In the first of a new series, NEC student Fleur talks about her experience studying A level History of Art during the coronavirus lockdown, and where you can access great works of art online.
“(…) For the first time ever, images of art have become ephemeral, ubiquitous, insubstantial, available, valueless, free. They surround us in the same way as a language surrounds us. They have entered the mainstream of life over which they no longer, in themselves, have power.” – John Berger, Ways of Seeing
So here I am a couple of months into my art history course and I am going to attempt to put into words the ‘Way I am Now Seeing’ art and my thoughts on studying A level History of Art through distance learning. However, due to the current ‘insert preferred adjective’ times, the way I am now seeing art is an even more solitary pursuit than I could have ever imagined.
I am in the early stages of learning this new language and like any budding new linguist the advice is to get out there. You to feel your tongue embrace the new succession of vowels and hear the alien syllables echo around a room of bemused native speakers. I want to smell the polish of the floorboards and hear them creak. I want to stand next to a stranger so we can tilt our heads together while we take advantage of a temporary ray of dust-filled light that illuminates the texture of one of Holbein’s ambassadors’ coats.
But the doors to my local art galleries remain closed.
However one of the joys of distance learning (and aren’t we all distance learners now?) is the ability to zoom into the works of art in a way that I would never be permitted to do in real life for fear of unleashing the wrath of a gallery assistant. You can see each individual brush stroke. Often art galleries are so busy that there simply isn’t enough time to see the whole work of art as it was meant to be seen; I know my visits are always tinged with the anxiety of being in the way of the focal point of the scene and the exhibitions are sometimes so gargantuan that, I am ashamed to say, I sometimes end up treating the whole afternoon like a mad dash artistic assault course in my attempt to ‘see everything’.
(There is a tiny hare in that Turner painting about to meet it’s doom by the way…something that you would only be able to zoom into on a digital version.)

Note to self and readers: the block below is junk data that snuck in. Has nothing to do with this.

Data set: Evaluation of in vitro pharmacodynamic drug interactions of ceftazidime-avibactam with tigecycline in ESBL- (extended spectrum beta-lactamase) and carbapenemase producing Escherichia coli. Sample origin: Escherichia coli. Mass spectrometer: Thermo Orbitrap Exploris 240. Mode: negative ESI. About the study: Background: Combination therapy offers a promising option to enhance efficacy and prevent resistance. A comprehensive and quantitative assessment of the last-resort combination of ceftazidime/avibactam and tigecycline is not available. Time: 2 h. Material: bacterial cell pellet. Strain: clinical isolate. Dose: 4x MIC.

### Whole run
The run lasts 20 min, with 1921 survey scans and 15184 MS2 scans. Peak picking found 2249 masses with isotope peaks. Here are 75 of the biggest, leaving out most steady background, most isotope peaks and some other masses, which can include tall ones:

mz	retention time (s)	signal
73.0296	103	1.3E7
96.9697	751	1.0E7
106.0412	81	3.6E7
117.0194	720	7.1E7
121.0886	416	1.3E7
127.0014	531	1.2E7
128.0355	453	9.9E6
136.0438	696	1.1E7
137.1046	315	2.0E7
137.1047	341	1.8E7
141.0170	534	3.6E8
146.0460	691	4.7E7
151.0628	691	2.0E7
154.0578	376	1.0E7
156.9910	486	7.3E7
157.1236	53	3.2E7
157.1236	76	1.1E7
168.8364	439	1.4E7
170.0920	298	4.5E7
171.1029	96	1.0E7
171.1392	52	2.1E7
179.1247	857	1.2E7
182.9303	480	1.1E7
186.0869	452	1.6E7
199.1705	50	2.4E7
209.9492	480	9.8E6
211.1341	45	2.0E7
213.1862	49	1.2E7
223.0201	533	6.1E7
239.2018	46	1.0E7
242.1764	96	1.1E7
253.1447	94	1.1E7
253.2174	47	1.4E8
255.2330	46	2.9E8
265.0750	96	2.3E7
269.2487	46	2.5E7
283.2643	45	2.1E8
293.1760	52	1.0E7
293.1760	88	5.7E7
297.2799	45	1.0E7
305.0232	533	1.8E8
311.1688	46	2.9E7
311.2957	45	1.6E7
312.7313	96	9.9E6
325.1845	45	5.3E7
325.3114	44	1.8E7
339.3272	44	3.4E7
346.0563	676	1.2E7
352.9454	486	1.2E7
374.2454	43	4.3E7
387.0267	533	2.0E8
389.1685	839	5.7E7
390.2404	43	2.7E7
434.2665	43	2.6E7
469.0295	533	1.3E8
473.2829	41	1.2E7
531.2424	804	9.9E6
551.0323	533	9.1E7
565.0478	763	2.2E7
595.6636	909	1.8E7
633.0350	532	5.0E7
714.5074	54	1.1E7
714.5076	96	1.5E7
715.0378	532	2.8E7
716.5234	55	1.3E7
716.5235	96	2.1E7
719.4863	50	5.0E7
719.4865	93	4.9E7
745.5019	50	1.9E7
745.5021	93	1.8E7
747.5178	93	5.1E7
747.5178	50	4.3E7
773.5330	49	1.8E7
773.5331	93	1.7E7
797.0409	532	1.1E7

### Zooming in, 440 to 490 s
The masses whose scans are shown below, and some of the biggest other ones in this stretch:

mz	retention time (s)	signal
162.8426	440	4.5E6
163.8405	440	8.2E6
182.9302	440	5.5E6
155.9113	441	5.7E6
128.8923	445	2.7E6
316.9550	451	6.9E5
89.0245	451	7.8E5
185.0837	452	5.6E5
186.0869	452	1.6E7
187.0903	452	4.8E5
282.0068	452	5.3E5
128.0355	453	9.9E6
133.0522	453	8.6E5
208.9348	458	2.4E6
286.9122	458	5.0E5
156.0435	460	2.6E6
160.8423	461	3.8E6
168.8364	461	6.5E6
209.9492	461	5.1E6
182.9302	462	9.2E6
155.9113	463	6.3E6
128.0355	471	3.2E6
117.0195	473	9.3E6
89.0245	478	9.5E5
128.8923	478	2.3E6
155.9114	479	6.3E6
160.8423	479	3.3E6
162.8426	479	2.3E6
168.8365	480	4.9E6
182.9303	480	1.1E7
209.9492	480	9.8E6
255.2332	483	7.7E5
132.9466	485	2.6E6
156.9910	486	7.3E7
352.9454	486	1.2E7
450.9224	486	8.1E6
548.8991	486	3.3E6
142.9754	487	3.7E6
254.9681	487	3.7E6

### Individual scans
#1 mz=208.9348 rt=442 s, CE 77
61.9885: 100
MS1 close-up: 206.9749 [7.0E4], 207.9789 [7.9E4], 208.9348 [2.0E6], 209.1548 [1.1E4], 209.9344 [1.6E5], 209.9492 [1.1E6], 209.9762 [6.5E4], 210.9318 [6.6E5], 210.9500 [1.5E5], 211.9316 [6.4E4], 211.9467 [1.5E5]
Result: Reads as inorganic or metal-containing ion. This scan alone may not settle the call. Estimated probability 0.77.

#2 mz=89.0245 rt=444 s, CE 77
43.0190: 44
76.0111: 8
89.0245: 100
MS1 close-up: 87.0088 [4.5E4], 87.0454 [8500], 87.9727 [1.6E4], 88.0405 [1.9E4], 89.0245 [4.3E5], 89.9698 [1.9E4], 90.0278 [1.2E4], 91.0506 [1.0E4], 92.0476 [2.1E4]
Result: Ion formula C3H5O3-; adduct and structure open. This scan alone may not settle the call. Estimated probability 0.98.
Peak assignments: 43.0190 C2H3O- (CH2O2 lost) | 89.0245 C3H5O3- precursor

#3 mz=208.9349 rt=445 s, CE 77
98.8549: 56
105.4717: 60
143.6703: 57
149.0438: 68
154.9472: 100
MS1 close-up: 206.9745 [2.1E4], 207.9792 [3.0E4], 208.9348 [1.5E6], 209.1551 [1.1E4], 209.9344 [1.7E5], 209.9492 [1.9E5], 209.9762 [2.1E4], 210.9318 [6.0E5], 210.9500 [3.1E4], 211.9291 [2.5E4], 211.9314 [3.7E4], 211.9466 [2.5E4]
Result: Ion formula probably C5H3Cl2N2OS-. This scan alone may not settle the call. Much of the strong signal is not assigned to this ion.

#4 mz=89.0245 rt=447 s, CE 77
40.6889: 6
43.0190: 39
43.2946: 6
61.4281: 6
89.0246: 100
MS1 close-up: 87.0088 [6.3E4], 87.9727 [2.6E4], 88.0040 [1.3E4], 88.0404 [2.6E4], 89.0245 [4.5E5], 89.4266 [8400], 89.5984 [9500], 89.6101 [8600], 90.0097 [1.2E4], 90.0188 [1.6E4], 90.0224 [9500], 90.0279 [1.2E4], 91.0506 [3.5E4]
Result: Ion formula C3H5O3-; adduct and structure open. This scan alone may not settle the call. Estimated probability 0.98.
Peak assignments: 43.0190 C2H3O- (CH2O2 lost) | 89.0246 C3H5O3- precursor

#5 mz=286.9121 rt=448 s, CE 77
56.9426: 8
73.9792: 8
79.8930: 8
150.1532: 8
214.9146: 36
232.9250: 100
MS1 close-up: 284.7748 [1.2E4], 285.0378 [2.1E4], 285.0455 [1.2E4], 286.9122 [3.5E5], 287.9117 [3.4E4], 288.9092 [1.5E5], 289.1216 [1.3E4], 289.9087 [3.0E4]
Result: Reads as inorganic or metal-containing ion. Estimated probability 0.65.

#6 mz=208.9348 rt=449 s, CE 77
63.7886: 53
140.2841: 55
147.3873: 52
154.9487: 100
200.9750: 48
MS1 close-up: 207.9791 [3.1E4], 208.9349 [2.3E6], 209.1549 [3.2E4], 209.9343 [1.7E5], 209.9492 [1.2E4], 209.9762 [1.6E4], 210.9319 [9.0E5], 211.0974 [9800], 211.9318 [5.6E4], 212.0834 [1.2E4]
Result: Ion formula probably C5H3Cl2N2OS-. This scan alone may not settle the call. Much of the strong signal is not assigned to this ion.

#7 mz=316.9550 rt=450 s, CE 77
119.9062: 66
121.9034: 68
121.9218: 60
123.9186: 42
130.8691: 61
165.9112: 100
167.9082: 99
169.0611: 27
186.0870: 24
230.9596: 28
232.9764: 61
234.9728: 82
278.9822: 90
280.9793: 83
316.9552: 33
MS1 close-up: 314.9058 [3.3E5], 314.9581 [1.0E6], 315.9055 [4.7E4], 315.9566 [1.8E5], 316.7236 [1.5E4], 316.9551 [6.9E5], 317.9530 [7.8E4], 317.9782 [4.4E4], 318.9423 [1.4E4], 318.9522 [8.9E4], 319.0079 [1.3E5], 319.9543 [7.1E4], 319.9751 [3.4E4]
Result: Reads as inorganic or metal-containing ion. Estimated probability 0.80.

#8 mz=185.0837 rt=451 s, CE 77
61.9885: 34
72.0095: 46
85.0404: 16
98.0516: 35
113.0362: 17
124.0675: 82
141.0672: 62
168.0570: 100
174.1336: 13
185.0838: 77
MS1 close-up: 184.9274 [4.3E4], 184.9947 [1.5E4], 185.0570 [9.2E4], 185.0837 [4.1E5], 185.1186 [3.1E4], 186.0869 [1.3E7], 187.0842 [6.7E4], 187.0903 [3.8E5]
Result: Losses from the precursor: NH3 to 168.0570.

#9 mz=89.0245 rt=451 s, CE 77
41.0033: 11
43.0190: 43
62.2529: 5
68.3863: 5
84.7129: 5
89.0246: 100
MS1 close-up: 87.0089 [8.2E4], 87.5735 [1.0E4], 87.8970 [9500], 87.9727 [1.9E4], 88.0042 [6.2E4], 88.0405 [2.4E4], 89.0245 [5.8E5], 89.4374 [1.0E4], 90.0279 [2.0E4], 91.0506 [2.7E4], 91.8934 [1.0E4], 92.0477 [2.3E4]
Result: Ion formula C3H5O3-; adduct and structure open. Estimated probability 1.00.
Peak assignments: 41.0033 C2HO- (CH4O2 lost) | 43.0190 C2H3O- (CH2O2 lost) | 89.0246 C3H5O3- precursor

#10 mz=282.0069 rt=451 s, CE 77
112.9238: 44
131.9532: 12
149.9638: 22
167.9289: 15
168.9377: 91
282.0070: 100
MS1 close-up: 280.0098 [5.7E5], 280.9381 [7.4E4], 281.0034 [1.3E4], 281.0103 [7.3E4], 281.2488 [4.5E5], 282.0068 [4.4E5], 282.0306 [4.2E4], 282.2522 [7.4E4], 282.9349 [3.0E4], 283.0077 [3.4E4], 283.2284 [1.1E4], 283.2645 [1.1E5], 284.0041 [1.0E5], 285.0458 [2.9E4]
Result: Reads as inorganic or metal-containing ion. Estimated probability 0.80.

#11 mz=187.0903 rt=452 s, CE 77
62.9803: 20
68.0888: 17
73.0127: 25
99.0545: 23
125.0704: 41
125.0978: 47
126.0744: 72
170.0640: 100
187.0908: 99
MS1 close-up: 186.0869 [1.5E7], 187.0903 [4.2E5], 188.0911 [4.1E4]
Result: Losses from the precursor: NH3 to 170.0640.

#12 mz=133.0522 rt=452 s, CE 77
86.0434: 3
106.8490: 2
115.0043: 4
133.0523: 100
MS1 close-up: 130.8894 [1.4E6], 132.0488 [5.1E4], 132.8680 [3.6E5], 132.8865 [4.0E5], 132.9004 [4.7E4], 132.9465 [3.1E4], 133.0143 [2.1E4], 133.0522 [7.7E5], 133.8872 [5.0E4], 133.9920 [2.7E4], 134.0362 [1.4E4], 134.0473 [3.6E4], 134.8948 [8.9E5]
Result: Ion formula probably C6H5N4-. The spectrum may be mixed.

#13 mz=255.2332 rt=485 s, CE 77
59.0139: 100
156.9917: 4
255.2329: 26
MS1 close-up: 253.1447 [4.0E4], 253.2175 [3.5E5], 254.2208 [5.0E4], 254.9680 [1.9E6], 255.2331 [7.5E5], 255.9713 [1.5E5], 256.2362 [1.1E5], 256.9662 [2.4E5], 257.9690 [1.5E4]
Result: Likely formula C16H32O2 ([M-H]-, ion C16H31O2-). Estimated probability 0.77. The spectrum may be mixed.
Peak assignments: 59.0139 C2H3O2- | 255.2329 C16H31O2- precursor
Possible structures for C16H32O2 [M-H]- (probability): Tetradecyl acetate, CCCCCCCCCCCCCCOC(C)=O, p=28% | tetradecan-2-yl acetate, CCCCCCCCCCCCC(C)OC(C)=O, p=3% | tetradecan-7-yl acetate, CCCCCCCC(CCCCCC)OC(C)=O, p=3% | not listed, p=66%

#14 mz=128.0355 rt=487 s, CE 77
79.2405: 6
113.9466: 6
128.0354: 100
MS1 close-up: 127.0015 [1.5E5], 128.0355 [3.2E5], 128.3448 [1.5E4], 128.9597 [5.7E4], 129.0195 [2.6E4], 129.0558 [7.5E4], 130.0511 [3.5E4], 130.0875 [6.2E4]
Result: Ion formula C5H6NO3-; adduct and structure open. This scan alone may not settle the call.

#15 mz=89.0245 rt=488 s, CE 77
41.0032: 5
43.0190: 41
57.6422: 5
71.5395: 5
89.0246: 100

Spending hours with one paintings is a meditative simple pleasure, and the act of studying art history has equipped me with a plethora of questions I can ask of one work. By asking these questions I get closer to the emotion of the work and I am able to better understand my ‘gut feeling’ and, in turn, the human condition.
I think that’s something we all need a little bit of right now.
Written by Fleur, one of our A level History of Art students.
This project is being put together by the University of Cambridge Museums. As our office is based in Cambridge, the Fitzwilliam museum is our local gallery and one that everyone enjoys visiting. This resource shows you how to plan and execute a research project and could be a good source of advice: https://www.museums.cam.ac.uk/lookingatcollections/
Technology and the arts are often seen to be in opposition. However, this virtual tour proves that you can have a gallery experience from your own home. With high definition imagery and the ability to “walk” from room to room, settle down with a notebook and a cup of tea and take in these artworks: https://courtauld.ac.uk/gallery/about/3d-gallery-virtual-tour
This site offers 3D virtual exhibitions from around the UK and Europe. With interactive features such as a measurement function, allowing you to understand the true scale of a piece, this innovative resource means that you can travel to dozens of smaller galleries and museums without the travel: https://v21artspace.com/
This series explores national museum collections at a time of forced enclosure, including the British Museum and Tate Modern: https://www.bbc.co.uk/programmes/m000hqmn
This is just a handful of the hundreds of resources available online that will help enhance your studies. For more innovative answers, explore this post by MCN: http://mcn.edu/a-guide-to-virtual-museum-resources/. Paintings in Hospitals has also written this brilliantly motivating post about why the arts matter at times like this, and is well worth the read.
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